The first deal that we had going on was in regards to the Albertson’s ACI 0.00%↑ acquisition by Kroger KR 0.00%↑ which would propel it to be the largest supermarket chain behind Walmart WMT 0.00%↑. We’ve had this trade on for a bit and it’s been relatively muted in price over the last 6 months.
The bad news is that this deal has been getting assaulted since the beginning because consumers were getting too worried that the companies would lift the prices of everyday goods since they technically wouldn’t be at odds anymore.
This was a warranted fear along with union issues, saturation in certain markets, etc. Local governments and states have threatened to sue to block the deal from going through.
Unlike the previous deal mentioned, KR and ACI have been working very diligently on concessions they can make to assure regulators that the deal would not be an issue for consumers. This comes with divestitures of certain assets, assurances, and union resolutions on top of other things.
However, given the scale of this deal and how regulators have responded to both SAVE and IRBT, the FTC has really tried keeping its word on fighting big mergers.
Because of this, I’ve exited our arb trade in the name and reallocated capital. With other deals not having as clear of signs for anti-trust concerns getting shot down, this deal having an easier case for why it should be blocked is not one I will continue holding.
Thus, I’ve exited the trade and reallocated capital elsewhere.
2) Tapestry (TPR) and Capri Holdings (CPRI)
Despite this deal being a big one, global, and with a few brands underneath each parent, I still do not believe that this deal is anti-competitive. Classifying the space in which they operate, affordable-luxury, any peewee that tracks this space learns almost right off the bat that this industry is ridden with the bones of dead brands and the trees of new ones coming online every day.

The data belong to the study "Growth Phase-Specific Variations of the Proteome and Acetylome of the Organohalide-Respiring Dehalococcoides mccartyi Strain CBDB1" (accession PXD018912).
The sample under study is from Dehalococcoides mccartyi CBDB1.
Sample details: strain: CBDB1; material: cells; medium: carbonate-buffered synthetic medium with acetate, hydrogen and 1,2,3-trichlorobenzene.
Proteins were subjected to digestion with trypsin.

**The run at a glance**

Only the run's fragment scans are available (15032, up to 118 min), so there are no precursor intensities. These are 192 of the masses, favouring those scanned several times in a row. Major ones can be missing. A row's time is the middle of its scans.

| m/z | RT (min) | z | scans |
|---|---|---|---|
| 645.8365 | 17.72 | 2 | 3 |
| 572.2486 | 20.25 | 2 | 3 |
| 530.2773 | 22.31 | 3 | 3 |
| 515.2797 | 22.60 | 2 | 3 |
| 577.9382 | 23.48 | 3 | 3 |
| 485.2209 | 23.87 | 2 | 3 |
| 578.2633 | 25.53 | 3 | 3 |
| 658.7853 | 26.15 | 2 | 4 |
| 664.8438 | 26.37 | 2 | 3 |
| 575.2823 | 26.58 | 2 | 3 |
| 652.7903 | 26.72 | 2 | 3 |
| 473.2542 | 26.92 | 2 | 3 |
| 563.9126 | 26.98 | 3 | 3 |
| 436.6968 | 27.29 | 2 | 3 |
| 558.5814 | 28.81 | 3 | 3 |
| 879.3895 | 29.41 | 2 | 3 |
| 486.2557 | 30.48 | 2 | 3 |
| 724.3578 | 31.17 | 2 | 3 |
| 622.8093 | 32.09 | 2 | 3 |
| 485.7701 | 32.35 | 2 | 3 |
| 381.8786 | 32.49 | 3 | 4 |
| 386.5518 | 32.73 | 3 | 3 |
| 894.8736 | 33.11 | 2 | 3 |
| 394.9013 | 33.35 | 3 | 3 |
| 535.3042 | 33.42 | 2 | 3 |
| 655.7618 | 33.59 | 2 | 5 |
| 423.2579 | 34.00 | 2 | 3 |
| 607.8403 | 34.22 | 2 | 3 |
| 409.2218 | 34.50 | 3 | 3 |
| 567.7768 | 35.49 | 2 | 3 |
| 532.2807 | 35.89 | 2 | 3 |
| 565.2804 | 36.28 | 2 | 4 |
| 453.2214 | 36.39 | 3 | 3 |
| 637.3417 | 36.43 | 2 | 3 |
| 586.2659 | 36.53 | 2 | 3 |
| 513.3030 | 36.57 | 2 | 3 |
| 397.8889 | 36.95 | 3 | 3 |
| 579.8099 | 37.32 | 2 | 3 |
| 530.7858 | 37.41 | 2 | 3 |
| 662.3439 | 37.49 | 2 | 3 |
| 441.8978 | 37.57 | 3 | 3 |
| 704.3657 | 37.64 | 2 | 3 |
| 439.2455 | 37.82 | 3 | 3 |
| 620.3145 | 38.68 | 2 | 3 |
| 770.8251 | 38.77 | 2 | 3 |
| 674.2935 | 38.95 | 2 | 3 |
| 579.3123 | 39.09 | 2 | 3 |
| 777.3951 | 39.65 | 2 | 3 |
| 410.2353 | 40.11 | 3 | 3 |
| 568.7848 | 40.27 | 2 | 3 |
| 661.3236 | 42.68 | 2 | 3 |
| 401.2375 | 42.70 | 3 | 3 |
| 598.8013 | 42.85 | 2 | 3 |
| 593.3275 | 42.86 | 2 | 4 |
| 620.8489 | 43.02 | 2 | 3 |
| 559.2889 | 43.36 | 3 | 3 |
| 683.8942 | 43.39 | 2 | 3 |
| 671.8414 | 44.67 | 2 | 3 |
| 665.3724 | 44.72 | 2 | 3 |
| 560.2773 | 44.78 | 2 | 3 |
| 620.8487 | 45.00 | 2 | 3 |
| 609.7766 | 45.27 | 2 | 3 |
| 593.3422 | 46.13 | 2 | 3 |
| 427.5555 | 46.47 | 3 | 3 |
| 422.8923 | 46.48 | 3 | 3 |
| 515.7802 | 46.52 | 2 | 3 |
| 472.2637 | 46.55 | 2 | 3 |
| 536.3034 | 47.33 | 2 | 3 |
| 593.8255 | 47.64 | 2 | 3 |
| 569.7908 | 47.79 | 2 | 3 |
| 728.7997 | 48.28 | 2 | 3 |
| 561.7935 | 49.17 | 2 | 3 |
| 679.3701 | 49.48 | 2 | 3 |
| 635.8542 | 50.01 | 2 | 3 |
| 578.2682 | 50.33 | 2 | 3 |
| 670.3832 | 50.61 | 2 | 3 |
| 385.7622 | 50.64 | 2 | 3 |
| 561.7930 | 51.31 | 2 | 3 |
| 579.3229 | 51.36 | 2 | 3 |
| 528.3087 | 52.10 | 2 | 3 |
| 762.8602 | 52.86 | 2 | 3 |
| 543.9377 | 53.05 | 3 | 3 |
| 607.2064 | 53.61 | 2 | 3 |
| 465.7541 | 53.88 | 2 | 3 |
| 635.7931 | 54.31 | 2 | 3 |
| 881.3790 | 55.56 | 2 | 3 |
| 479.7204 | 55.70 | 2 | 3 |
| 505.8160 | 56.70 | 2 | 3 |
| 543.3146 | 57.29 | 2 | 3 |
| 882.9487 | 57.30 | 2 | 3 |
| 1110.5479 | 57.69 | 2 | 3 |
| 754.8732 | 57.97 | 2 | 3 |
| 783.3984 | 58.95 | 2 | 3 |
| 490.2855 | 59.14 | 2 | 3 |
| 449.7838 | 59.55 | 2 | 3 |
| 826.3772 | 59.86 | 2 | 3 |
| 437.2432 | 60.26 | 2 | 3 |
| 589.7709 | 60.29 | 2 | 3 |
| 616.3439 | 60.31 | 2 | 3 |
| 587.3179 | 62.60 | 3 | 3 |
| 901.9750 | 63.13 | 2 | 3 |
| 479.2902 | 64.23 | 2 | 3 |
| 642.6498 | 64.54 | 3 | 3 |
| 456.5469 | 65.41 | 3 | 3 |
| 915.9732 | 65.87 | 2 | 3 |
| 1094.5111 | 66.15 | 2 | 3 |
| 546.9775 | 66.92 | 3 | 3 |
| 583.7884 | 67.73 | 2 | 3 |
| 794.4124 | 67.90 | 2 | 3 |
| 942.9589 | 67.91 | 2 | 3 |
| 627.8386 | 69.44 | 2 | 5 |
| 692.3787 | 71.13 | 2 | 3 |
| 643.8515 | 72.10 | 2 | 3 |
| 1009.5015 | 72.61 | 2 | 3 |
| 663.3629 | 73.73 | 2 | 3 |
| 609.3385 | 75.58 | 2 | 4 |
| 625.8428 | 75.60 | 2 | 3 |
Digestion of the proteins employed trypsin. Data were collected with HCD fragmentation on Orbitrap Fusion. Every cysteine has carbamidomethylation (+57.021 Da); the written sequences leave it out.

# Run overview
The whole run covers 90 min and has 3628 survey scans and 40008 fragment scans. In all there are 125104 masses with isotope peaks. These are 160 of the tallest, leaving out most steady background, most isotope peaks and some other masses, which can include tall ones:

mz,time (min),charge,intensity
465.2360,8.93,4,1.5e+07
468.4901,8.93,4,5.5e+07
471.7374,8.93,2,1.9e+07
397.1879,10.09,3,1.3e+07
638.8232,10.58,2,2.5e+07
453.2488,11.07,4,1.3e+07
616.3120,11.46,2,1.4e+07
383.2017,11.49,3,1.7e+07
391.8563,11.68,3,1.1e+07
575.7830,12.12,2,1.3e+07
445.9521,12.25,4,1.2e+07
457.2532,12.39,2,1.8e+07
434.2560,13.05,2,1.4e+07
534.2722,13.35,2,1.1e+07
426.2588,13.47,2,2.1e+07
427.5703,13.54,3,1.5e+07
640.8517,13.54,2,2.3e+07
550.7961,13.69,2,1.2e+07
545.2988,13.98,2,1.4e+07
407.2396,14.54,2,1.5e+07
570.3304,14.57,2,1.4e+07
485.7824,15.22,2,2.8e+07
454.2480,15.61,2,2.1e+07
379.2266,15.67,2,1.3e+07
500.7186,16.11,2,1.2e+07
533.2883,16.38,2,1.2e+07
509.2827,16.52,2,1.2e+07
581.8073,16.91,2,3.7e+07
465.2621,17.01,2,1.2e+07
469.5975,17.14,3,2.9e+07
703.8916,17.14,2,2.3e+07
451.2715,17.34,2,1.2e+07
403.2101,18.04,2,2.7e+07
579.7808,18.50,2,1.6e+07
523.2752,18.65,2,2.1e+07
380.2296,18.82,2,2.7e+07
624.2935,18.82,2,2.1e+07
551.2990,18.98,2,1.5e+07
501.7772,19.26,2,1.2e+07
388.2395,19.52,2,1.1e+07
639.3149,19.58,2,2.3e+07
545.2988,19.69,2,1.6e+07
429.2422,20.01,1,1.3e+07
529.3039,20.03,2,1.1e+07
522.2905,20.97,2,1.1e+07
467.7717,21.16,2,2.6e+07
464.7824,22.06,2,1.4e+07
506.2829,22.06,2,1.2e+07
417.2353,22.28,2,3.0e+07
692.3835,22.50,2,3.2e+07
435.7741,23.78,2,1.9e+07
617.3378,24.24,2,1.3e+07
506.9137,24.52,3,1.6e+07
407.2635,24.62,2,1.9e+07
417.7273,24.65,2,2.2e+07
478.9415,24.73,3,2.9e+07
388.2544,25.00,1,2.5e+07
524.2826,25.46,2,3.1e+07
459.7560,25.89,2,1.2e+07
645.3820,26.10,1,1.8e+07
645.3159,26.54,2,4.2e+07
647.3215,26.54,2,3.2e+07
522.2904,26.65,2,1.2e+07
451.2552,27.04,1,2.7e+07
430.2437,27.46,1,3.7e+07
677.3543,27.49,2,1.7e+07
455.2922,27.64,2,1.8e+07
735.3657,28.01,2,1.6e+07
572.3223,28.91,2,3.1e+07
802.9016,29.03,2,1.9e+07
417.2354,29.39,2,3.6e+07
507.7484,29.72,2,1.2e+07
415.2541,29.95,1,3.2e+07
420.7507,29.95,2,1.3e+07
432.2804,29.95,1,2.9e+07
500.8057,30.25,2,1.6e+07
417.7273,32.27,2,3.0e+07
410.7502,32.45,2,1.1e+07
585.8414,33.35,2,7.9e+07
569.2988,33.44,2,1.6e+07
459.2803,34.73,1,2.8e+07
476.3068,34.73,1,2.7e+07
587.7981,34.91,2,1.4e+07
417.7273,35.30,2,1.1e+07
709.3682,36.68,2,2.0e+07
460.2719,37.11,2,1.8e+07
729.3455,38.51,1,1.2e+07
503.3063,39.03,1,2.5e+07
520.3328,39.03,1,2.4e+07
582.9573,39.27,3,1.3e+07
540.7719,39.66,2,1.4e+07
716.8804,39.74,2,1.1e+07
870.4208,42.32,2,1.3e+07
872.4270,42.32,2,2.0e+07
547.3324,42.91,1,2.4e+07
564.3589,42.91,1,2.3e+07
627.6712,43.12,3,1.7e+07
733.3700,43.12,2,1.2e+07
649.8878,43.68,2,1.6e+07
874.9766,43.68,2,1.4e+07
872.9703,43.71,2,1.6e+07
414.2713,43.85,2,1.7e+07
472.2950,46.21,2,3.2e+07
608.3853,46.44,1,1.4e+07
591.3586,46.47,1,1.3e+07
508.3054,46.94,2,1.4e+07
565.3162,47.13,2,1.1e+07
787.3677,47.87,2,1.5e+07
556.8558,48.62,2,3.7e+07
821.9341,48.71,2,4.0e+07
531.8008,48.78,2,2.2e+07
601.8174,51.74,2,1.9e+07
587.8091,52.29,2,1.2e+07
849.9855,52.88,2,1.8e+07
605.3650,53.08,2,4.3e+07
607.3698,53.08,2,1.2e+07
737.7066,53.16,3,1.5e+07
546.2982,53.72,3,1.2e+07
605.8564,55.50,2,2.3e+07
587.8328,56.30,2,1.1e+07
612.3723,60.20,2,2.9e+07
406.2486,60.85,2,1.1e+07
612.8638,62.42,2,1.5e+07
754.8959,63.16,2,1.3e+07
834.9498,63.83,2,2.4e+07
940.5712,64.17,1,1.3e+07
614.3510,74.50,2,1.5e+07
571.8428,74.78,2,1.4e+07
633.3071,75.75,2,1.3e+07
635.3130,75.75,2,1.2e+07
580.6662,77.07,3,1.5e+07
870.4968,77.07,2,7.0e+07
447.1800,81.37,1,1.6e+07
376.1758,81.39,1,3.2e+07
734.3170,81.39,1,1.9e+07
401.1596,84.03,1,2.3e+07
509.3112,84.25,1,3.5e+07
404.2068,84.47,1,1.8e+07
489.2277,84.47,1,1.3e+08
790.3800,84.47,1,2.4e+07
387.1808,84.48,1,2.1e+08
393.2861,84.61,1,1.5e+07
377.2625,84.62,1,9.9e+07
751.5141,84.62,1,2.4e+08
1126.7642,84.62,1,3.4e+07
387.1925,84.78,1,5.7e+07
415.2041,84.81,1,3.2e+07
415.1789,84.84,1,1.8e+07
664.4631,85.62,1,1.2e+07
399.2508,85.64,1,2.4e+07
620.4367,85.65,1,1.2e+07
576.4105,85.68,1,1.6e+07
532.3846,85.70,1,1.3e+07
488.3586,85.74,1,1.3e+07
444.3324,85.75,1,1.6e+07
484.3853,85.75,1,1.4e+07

This is not conjecture, but a fact. So when it comes to the recent price movement in the name post-deal collapse of SAVE and IRBT, it makes little sense to me.
Even the combined company would take up ~5% of the luxury space and that’s going up against monsters like Kering and LVMH.
Given eaches track record for buying up brands, similar to how the Europeans have done for decades, there shouldn’t be issues with this deal going through.
Can I be wrong on this call? Absolutely, just look at what’s happened in the last 30 days alone. However, when thinking about asymmetric trades, CPRI risk of no-deal is less likely than the other deals mentioned.
I will admit, given a slowdown in earnings, the break price is looking much lower than where it’s currently trading. Even though this recent reality should not affect the overall deal price, I think it creates an opportunity for those who are long CPRI to size up.
Which is exactly what we’ve done.
IPOs are hard. M&A Arb is hard. You don’t win every one but depending on your portfolio construction, it can give some balance to overall volatility and asymmetric exposure.
I will be keeping my eye on the CPRI deal and if any new IPOs get released. For those of you who might have missed it, I wrote about the recently public Amer Sports AS 0.00%↑ IPO and how it was one I wasn’t touching.
Long story short, they priced well below the bottom of their range and are still trading below that.
Until next time,
Paul Cerro | Cedar Grove Capital
Personal Twitter: @paulcerro
Fund Twitter: @cedargrovecm